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MA Payer’s Digital Health Platform Targets Members’ Health Needs

Blue Cross Blue Shield of Massachusetts is launching a new digital health platform that seeks to connect members with mobile health programs targeting diabetes management and pregnancy and parenting.

Source: ThinkStock

By Eric Wicklund

- A Massachusetts payer is looking to connect its members with digital health programs promoting diabetes management and fertility, pregnancy and parenting guidance.

The Emerging Solutions platform being introduced by Blue Cross Blue Shield of Massachusetts in July targets self-insured health plans with at least 1,000 members and offers them covered services from three nationally recognized digital health companies. BCBSMA officials said they chose the services based on member feedback.

"We've heard from many of our employer customers that they are looking for new ways to help their employees with specific challenges including diabetes, pre-diabetes and maternity," Debbie Williams, Senior Vice President of sales and account services, said in a press release. "Emerging Solutions can address these needs.”

Williams said the platform will grow as BCBSMA identifies other digital health programs addressing specific healthcare pain points.

“We have a unique opportunity to continuously see the newest technological advancements in health and select those that will best benefit our members," she said.

The selected program partners are Livongo, a developer of mHealth tools and services for people with diabetes and other chronic conditions; Omada, which offers a Diabetes Prevention Program for members at risk of becoming diabetic; and Ovia Health, which offers digital health coaching and support for women from fertility planning through parenthood.

In launching the platform, BCBSMA is taking the lead in a state that has traditionally struggled to garner payer support for telehealth and mHealth programs. Lawmakers have been unable to pass legislation promoting payment parity for telehealth programs, and providers have said they need more government support to launch new programs that would address access issues to healthcare.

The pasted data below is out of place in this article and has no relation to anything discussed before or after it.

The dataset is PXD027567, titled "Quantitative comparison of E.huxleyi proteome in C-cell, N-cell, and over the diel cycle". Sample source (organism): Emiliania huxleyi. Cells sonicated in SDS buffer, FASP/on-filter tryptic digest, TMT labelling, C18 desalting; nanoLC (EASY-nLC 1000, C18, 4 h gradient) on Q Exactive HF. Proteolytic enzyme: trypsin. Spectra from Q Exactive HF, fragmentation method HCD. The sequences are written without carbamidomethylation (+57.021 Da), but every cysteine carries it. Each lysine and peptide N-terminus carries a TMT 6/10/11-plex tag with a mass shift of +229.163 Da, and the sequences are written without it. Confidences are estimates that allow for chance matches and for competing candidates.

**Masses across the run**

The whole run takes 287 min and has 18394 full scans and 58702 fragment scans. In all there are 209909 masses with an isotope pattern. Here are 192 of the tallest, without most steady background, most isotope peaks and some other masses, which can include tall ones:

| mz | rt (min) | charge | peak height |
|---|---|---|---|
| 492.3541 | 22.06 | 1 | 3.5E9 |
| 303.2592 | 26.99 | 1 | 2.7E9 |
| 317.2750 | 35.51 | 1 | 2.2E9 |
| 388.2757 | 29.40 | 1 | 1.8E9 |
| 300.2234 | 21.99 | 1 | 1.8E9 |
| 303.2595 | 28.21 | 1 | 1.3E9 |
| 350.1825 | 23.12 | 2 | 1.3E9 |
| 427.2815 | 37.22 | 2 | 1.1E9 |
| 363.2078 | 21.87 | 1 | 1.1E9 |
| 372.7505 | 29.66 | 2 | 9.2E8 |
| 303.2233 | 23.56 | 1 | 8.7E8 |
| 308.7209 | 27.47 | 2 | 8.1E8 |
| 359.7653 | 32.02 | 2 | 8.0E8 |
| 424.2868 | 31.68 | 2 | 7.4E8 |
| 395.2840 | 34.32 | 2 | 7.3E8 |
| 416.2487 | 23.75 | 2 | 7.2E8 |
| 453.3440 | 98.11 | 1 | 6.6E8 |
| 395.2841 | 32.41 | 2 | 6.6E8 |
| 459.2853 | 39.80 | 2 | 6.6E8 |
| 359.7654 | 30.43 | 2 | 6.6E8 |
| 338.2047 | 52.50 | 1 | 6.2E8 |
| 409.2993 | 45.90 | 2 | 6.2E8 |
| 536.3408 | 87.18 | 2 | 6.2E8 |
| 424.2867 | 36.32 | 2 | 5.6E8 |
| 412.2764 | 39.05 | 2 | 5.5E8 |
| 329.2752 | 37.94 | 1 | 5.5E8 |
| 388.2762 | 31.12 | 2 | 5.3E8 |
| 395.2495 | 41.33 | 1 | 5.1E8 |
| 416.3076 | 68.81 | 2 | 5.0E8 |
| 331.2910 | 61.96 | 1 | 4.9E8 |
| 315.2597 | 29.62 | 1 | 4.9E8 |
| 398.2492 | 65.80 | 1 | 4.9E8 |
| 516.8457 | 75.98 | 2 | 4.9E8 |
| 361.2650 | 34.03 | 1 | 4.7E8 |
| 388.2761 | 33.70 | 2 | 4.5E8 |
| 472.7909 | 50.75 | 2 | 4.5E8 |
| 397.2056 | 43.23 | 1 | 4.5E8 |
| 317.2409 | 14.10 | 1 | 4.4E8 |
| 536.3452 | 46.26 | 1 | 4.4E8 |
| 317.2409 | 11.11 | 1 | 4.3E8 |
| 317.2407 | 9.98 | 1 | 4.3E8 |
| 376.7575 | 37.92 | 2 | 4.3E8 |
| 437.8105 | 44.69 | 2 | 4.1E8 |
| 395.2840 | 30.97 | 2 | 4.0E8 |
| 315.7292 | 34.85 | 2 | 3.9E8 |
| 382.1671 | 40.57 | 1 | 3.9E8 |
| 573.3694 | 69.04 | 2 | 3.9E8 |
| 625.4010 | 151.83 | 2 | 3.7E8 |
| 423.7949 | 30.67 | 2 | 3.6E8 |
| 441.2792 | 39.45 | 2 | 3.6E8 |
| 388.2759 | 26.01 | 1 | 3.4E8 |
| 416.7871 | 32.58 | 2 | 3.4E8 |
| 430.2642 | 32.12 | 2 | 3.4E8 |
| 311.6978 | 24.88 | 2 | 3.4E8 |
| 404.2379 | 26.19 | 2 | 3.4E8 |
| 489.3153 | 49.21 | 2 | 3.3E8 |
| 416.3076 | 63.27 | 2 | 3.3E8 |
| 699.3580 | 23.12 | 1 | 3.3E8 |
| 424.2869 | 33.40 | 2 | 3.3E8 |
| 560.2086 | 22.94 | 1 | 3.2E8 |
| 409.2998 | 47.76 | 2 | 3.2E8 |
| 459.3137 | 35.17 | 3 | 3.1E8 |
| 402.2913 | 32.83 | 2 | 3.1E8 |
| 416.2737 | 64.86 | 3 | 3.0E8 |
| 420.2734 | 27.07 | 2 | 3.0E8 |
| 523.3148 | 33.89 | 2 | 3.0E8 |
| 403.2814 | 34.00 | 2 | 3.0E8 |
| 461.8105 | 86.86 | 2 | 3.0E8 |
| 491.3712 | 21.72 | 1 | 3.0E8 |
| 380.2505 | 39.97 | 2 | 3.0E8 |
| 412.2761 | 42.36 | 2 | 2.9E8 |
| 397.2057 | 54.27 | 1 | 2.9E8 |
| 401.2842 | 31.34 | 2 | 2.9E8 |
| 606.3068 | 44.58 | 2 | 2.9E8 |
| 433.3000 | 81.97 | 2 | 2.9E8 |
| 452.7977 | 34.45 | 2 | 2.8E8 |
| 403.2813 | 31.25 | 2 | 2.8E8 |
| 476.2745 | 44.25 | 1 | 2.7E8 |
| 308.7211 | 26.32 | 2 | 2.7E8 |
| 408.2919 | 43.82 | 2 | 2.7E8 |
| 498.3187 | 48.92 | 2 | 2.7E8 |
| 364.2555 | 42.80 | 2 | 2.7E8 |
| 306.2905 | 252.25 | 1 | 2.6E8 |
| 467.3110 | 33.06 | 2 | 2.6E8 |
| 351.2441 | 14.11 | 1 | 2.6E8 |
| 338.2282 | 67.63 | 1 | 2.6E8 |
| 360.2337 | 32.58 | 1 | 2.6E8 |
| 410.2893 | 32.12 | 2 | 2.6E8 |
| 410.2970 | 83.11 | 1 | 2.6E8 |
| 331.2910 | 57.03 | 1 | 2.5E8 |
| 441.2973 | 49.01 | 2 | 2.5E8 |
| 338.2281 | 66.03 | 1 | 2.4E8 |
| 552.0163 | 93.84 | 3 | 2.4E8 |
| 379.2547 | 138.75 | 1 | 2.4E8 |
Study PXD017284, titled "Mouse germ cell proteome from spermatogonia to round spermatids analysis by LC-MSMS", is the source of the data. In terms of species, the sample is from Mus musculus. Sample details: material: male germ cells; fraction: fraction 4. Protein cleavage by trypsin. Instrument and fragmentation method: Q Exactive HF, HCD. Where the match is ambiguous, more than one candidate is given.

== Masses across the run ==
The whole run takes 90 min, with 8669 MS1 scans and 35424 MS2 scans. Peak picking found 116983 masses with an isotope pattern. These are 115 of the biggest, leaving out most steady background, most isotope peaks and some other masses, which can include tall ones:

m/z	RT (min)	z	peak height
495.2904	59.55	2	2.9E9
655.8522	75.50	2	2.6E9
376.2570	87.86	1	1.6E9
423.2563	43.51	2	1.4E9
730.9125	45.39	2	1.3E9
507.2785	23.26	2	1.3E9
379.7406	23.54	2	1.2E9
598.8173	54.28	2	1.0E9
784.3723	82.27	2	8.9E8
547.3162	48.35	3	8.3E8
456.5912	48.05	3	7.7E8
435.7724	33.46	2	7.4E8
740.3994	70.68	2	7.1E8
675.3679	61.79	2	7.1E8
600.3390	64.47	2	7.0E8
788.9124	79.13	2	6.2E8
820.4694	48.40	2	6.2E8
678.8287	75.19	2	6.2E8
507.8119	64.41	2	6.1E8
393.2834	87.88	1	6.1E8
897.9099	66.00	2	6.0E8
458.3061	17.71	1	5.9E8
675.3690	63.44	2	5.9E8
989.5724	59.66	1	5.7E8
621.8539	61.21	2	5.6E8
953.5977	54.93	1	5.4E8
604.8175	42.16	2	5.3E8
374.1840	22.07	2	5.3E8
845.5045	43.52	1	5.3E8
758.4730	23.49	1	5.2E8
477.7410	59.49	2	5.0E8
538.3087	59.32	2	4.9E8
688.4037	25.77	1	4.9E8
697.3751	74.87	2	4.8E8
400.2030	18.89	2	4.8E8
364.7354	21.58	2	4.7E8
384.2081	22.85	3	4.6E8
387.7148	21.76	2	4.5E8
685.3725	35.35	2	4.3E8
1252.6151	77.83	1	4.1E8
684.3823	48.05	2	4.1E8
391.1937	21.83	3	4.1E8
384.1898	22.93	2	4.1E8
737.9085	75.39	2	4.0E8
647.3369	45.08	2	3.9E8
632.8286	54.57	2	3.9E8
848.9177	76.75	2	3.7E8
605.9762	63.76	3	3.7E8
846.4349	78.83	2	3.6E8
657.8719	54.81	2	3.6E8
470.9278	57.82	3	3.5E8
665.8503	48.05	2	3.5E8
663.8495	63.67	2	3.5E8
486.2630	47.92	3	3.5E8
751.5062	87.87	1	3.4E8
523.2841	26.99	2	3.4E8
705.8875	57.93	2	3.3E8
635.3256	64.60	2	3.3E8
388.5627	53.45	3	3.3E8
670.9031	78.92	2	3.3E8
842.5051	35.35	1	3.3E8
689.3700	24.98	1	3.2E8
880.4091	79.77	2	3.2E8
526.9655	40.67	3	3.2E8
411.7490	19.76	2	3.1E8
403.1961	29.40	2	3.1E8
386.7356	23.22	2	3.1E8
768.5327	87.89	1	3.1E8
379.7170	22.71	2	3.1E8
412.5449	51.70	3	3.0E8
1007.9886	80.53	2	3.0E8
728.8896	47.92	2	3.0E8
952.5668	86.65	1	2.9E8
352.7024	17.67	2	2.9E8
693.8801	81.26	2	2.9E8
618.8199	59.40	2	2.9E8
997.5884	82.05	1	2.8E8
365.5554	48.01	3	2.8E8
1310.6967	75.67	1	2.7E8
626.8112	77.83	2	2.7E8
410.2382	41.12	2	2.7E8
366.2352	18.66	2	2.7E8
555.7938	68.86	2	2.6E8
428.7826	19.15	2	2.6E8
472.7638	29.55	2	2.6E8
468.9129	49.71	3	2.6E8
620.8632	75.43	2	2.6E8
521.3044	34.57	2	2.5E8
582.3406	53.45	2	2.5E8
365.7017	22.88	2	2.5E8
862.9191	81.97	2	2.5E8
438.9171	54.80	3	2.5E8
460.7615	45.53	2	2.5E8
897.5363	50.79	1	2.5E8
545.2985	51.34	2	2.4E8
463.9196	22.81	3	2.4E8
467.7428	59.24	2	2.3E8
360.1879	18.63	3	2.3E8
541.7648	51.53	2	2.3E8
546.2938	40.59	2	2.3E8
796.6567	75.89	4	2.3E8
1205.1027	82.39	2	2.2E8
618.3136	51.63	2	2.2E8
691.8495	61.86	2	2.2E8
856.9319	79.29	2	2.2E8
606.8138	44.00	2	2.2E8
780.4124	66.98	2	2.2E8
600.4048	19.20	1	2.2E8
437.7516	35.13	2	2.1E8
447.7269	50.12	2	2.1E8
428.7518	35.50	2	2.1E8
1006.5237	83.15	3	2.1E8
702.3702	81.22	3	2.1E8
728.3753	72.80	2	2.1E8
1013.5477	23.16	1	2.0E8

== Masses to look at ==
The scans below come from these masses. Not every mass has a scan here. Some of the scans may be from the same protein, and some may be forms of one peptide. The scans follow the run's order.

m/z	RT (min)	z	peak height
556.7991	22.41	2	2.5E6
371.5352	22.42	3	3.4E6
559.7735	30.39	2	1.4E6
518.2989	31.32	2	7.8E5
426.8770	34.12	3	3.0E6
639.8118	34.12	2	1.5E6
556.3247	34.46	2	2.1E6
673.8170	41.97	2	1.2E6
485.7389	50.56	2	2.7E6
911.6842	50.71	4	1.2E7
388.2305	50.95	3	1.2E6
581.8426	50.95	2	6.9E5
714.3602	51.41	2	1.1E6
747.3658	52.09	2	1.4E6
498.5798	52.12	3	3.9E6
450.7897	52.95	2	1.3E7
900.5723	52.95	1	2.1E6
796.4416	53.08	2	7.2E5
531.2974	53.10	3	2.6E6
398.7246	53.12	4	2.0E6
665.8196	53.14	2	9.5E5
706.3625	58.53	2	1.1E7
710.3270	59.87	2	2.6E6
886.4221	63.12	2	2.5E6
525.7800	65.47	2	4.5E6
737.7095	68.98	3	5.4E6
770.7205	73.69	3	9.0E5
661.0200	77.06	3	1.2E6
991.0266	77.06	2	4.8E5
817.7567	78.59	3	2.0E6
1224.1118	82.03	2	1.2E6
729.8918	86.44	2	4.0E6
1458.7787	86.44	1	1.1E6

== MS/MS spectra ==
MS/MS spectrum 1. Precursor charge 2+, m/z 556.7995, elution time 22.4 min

Just two years ago, a health policy brief developed by Health Affairs and the Robert Wood Johnson Foundation argued that telehealth and mHealth won’t succeed unless legislators and payers agree that providers should be reimbursed for digital health services at the same rate as for in-person care.

“As the United States moves from uncoordinated, volume-based delivery of health services to an integrated, patient-centric, value-based model, healthcare delivery will increasingly focus on achieving higher-quality care, improved care access and lower costs,” the brief stated. “In enabling healthcare organizations to provide high-quality, ‘anytime, anywhere’ care to patients and operate more cost effectively, telehealth programs play an important role in achieving these goals.”

In some cases providers have sought to negotiate their own telehealth and mHealth programs with health plans to address healthcare needs. In Alaska, for instance, Anchorage-based Medical Park Family Care worked with Livongo and Premera, the state Blue Cross and Blue Shield plan, to launch a remote monitoring program for members living with diabetes and looking for care management and coordination help.

“We’ve had a lot of discussions about care gaps, and we know there’s a big problem with diabetes in Alaska,” says Jennifer Dahline, Premera’s director of provider network management. “There’s not a lot of tools out there that are available for our members, so when we see a program like this, we’re telling providers to do it and we’ll pay for it.”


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